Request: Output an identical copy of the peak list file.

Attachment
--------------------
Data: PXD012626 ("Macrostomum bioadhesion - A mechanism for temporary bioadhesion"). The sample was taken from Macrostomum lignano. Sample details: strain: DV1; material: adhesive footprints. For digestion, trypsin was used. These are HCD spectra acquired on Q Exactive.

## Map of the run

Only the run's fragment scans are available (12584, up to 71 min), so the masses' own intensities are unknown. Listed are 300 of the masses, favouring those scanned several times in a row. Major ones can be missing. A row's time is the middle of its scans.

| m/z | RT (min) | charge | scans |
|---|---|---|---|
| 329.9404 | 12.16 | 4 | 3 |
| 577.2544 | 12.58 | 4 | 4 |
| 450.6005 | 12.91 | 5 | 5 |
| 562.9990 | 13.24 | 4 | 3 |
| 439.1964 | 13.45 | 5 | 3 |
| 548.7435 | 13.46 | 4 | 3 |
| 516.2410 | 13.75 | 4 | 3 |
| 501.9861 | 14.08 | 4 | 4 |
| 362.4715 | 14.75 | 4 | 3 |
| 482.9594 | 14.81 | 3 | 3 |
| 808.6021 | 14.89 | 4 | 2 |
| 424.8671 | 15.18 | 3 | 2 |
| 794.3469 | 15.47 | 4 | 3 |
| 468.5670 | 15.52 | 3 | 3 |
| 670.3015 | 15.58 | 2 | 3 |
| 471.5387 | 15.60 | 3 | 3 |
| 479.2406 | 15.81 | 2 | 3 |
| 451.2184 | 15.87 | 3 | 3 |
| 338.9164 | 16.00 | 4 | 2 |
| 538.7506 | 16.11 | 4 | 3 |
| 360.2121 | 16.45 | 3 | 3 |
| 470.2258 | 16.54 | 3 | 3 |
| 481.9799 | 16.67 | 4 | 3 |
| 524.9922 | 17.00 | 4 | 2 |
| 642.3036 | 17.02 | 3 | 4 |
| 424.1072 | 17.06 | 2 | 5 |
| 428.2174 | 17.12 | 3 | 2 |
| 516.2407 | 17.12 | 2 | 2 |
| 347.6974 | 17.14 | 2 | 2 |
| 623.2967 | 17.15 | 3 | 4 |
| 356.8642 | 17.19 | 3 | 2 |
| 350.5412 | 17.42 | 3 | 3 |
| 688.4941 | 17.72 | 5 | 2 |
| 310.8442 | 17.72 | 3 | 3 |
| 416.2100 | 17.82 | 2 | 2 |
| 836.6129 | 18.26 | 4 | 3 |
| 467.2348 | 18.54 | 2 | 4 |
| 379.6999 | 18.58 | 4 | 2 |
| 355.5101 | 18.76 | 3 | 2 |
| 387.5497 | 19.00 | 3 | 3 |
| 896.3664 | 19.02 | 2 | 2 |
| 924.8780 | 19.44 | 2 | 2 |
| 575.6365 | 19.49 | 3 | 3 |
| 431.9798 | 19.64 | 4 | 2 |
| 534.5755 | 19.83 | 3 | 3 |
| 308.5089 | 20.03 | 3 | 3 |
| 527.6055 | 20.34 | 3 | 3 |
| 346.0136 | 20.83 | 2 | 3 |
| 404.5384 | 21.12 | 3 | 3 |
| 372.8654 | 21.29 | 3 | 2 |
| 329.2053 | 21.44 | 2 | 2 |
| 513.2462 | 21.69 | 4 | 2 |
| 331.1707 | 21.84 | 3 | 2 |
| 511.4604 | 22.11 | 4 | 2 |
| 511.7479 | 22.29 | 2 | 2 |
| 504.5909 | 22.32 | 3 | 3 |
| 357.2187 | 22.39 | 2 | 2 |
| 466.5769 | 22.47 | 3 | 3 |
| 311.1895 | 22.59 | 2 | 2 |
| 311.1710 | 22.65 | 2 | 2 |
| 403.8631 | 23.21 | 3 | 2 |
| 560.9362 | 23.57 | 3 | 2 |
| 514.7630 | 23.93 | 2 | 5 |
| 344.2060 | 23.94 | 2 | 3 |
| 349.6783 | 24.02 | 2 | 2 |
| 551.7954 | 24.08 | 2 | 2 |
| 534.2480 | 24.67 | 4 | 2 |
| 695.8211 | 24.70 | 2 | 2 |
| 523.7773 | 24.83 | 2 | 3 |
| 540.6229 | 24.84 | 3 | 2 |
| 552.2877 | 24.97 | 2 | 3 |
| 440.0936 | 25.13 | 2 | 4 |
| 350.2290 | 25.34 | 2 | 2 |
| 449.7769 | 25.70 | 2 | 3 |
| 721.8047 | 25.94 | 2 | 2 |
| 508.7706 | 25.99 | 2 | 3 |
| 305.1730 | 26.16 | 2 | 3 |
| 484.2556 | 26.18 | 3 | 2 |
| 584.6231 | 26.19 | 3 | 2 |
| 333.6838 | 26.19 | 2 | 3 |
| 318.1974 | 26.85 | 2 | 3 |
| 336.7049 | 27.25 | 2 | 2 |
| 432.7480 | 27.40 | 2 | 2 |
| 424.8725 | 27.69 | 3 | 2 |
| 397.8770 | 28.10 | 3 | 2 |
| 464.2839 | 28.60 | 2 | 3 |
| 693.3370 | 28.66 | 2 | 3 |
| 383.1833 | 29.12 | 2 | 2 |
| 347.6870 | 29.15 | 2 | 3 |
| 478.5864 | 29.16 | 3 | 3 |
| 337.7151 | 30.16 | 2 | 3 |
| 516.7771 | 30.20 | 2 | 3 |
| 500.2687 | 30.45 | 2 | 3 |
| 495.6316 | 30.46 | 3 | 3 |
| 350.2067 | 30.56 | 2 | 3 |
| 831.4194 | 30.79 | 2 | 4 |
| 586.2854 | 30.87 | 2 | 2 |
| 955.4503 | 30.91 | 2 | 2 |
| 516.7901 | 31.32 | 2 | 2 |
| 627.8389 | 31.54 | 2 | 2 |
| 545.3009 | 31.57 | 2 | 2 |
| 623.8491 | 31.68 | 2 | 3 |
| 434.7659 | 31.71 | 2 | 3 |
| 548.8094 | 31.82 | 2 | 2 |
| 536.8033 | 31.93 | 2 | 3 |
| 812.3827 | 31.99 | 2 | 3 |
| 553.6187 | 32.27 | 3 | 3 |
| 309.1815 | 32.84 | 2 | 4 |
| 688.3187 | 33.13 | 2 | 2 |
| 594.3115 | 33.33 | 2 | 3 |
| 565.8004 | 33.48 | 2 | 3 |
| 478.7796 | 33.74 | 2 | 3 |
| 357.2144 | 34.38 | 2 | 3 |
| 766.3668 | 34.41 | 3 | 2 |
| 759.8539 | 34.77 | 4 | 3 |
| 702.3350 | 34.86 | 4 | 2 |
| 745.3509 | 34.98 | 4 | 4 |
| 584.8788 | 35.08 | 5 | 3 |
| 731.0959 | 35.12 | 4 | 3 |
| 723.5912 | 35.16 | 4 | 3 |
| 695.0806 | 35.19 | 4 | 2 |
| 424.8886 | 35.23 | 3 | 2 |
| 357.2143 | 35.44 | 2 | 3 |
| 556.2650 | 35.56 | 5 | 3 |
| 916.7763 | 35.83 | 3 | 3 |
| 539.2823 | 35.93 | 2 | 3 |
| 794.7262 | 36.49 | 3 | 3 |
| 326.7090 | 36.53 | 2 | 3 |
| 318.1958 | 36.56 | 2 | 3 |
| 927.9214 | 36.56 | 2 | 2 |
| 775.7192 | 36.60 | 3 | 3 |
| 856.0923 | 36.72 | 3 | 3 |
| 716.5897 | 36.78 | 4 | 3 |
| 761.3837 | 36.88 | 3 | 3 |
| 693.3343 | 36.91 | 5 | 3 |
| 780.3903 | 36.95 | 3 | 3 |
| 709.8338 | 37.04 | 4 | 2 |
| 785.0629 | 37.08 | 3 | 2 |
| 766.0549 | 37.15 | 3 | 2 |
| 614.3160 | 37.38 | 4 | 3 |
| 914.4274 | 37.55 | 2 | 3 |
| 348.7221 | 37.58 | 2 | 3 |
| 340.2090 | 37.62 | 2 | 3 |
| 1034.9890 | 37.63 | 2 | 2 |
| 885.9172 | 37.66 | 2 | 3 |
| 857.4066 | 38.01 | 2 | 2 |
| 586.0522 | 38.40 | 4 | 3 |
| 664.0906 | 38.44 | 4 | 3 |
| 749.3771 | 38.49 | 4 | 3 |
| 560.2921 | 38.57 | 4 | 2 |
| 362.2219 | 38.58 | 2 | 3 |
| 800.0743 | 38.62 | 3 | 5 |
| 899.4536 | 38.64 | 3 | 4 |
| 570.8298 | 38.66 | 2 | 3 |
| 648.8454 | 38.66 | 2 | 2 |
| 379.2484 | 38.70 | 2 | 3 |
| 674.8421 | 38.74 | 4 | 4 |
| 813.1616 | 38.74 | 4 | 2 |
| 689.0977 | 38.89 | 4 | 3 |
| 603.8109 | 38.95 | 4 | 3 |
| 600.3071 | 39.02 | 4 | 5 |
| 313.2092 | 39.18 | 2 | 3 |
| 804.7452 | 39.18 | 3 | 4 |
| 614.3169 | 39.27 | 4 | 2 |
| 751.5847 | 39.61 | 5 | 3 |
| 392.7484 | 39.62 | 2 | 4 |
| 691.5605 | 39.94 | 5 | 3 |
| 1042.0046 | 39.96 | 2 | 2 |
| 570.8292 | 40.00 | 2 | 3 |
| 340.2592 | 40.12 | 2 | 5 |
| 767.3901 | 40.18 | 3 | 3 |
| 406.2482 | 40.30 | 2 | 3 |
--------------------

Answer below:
Data: PXD012626 ("Macrostomum bioadhesion - A mechanism for temporary bioadhesion"). The sample was taken from Macrostomum lignano. Sample details: strain: DV1; material: adhesive footprints. For digestion, trypsin was used. These are HCD spectra acquired on Q Exactive.

## Map of the run

Only the run's fragment scans are available (12584, up to 71 min), so the masses' own intensities are unknown. Listed are 300 of the masses, favouring those scanned several times in a row. Major ones can be missing. A row's time is the middle of its scans.

| m/z | RT (min) | charge | scans |
|---|---|---|---|
| 329.9404 | 12.16 | 4 | 3 |
| 577.2544 | 12.58 | 4 | 4 |
| 450.6005 | 12.91 | 5 | 5 |
| 562.9990 | 13.24 | 4 | 3 |
| 439.1964 | 13.45 | 5 | 3 |
| 548.7435 | 13.46 | 4 | 3 |
| 516.2410 | 13.75 | 4 | 3 |
| 501.9861 | 14.08 | 4 | 4 |
| 362.4715 | 14.75 | 4 | 3 |
| 482.9594 | 14.81 | 3 | 3 |
| 808.6021 | 14.89 | 4 | 2 |
| 424.8671 | 15.18 | 3 | 2 |
| 794.3469 | 15.47 | 4 | 3 |
| 468.5670 | 15.52 | 3 | 3 |
| 670.3015 | 15.58 | 2 | 3 |
| 471.5387 | 15.60 | 3 | 3 |
| 479.2406 | 15.81 | 2 | 3 |
| 451.2184 | 15.87 | 3 | 3 |
| 338.9164 | 16.00 | 4 | 2 |
| 538.7506 | 16.11 | 4 | 3 |
| 360.2121 | 16.45 | 3 | 3 |
| 470.2258 | 16.54 | 3 | 3 |
| 481.9799 | 16.67 | 4 | 3 |
| 524.9922 | 17.00 | 4 | 2 |
| 642.3036 | 17.02 | 3 | 4 |
| 424.1072 | 17.06 | 2 | 5 |
| 428.2174 | 17.12 | 3 | 2 |
| 516.2407 | 17.12 | 2 | 2 |
| 347.6974 | 17.14 | 2 | 2 |
| 623.2967 | 17.15 | 3 | 4 |
| 356.8642 | 17.19 | 3 | 2 |
| 350.5412 | 17.42 | 3 | 3 |
| 688.4941 | 17.72 | 5 | 2 |
| 310.8442 | 17.72 | 3 | 3 |
| 416.2100 | 17.82 | 2 | 2 |
| 836.6129 | 18.26 | 4 | 3 |
| 467.2348 | 18.54 | 2 | 4 |
| 379.6999 | 18.58 | 4 | 2 |
| 355.5101 | 18.76 | 3 | 2 |
| 387.5497 | 19.00 | 3 | 3 |
| 896.3664 | 19.02 | 2 | 2 |
| 924.8780 | 19.44 | 2 | 2 |
| 575.6365 | 19.49 | 3 | 3 |
| 431.9798 | 19.64 | 4 | 2 |
| 534.5755 | 19.83 | 3 | 3 |
| 308.5089 | 20.03 | 3 | 3 |
| 527.6055 | 20.34 | 3 | 3 |
| 346.0136 | 20.83 | 2 | 3 |
| 404.5384 | 21.12 | 3 | 3 |
| 372.8654 | 21.29 | 3 | 2 |
| 329.2053 | 21.44 | 2 | 2 |
| 513.2462 | 21.69 | 4 | 2 |
| 331.1707 | 21.84 | 3 | 2 |
| 511.4604 | 22.11 | 4 | 2 |
| 511.7479 | 22.29 | 2 | 2 |
| 504.5909 | 22.32 | 3 | 3 |
| 357.2187 | 22.39 | 2 | 2 |
| 466.5769 | 22.47 | 3 | 3 |
| 311.1895 | 22.59 | 2 | 2 |
| 311.1710 | 22.65 | 2 | 2 |
| 403.8631 | 23.21 | 3 | 2 |
| 560.9362 | 23.57 | 3 | 2 |
| 514.7630 | 23.93 | 2 | 5 |
| 344.2060 | 23.94 | 2 | 3 |
| 349.6783 | 24.02 | 2 | 2 |
| 551.7954 | 24.08 | 2 | 2 |
| 534.2480 | 24.67 | 4 | 2 |
| 695.8211 | 24.70 | 2 | 2 |
| 523.7773 | 24.83 | 2 | 3 |
| 540.6229 | 24.84 | 3 | 2 |
| 552.2877 | 24.97 | 2 | 3 |
| 440.0936 | 25.13 | 2 | 4 |
| 350.2290 | 25.34 | 2 | 2 |
| 449.7769 | 25.70 | 2 | 3 |
| 721.8047 | 25.94 | 2 | 2 |
| 508.7706 | 25.99 | 2 | 3 |
| 305.1730 | 26.16 | 2 | 3 |
| 484.2556 | 26.18 | 3 | 2 |
| 584.6231 | 26.19 | 3 | 2 |
| 333.6838 | 26.19 | 2 | 3 |
| 318.1974 | 26.85 | 2 | 3 |
| 336.7049 | 27.25 | 2 | 2 |
| 432.7480 | 27.40 | 2 | 2 |
| 424.8725 | 27.69 | 3 | 2 |
| 397.8770 | 28.10 | 3 | 2 |
| 464.2839 | 28.60 | 2 | 3 |
| 693.3370 | 28.66 | 2 | 3 |
| 383.1833 | 29.12 | 2 | 2 |
| 347.6870 | 29.15 | 2 | 3 |
| 478.5864 | 29.16 | 3 | 3 |
| 337.7151 | 30.16 | 2 | 3 |
| 516.7771 | 30.20 | 2 | 3 |
| 500.2687 | 30.45 | 2 | 3 |
| 495.6316 | 30.46 | 3 | 3 |
| 350.2067 | 30.56 | 2 | 3 |
| 831.4194 | 30.79 | 2 | 4 |
| 586.2854 | 30.87 | 2 | 2 |
| 955.4503 | 30.91 | 2 | 2 |
| 516.7901 | 31.32 | 2 | 2 |
| 627.8389 | 31.54 | 2 | 2 |
| 545.3009 | 31.57 | 2 | 2 |
| 623.8491 | 31.68 | 2 | 3 |
| 434.7659 | 31.71 | 2 | 3 |
| 548.8094 | 31.82 | 2 | 2 |
| 536.8033 | 31.93 | 2 | 3 |
| 812.3827 | 31.99 | 2 | 3 |
| 553.6187 | 32.27 | 3 | 3 |
| 309.1815 | 32.84 | 2 | 4 |
| 688.3187 | 33.13 | 2 | 2 |
| 594.3115 | 33.33 | 2 | 3 |
| 565.8004 | 33.48 | 2 | 3 |
| 478.7796 | 33.74 | 2 | 3 |
| 357.2144 | 34.38 | 2 | 3 |
| 766.3668 | 34.41 | 3 | 2 |
| 759.8539 | 34.77 | 4 | 3 |
| 702.3350 | 34.86 | 4 | 2 |
| 745.3509 | 34.98 | 4 | 4 |
| 584.8788 | 35.08 | 5 | 3 |
| 731.0959 | 35.12 | 4 | 3 |
| 723.5912 | 35.16 | 4 | 3 |
| 695.0806 | 35.19 | 4 | 2 |
| 424.8886 | 35.23 | 3 | 2 |
| 357.2143 | 35.44 | 2 | 3 |
| 556.2650 | 35.56 | 5 | 3 |
| 916.7763 | 35.83 | 3 | 3 |
| 539.2823 | 35.93 | 2 | 3 |
| 794.7262 | 36.49 | 3 | 3 |
| 326.7090 | 36.53 | 2 | 3 |
| 318.1958 | 36.56 | 2 | 3 |
| 927.9214 | 36.56 | 2 | 2 |
| 775.7192 | 36.60 | 3 | 3 |
| 856.0923 | 36.72 | 3 | 3 |
| 716.5897 | 36.78 | 4 | 3 |
| 761.3837 | 36.88 | 3 | 3 |
| 693.3343 | 36.91 | 5 | 3 |
| 780.3903 | 36.95 | 3 | 3 |
| 709.8338 | 37.04 | 4 | 2 |
| 785.0629 | 37.08 | 3 | 2 |
| 766.0549 | 37.15 | 3 | 2 |
| 614.3160 | 37.38 | 4 | 3 |
| 914.4274 | 37.55 | 2 | 3 |
| 348.7221 | 37.58 | 2 | 3 |
| 340.2090 | 37.62 | 2 | 3 |
| 1034.9890 | 37.63 | 2 | 2 |
| 885.9172 | 37.66 | 2 | 3 |
| 857.4066 | 38.01 | 2 | 2 |
| 586.0522 | 38.40 | 4 | 3 |
| 664.0906 | 38.44 | 4 | 3 |
| 749.3771 | 38.49 | 4 | 3 |
| 560.2921 | 38.57 | 4 | 2 |
| 362.2219 | 38.58 | 2 | 3 |
| 800.0743 | 38.62 | 3 | 5 |
| 899.4536 | 38.64 | 3 | 4 |
| 570.8298 | 38.66 | 2 | 3 |
| 648.8454 | 38.66 | 2 | 2 |
| 379.2484 | 38.70 | 2 | 3 |
| 674.8421 | 38.74 | 4 | 4 |
| 813.1616 | 38.74 | 4 | 2 |
| 689.0977 | 38.89 | 4 | 3 |
| 603.8109 | 38.95 | 4 | 3 |
| 600.3071 | 39.02 | 4 | 5 |
| 313.2092 | 39.18 | 2 | 3 |
| 804.7452 | 39.18 | 3 | 4 |
| 614.3169 | 39.27 | 4 | 2 |
| 751.5847 | 39.61 | 5 | 3 |
| 392.7484 | 39.62 | 2 | 4 |
| 691.5605 | 39.94 | 5 | 3 |
| 1042.0046 | 39.96 | 2 | 2 |
| 570.8292 | 40.00 | 2 | 3 |
| 340.2592 | 40.12 | 2 | 5 |
| 767.3901 | 40.18 | 3 | 3 |
| 406.2482 | 40.30 | 2 | 3 |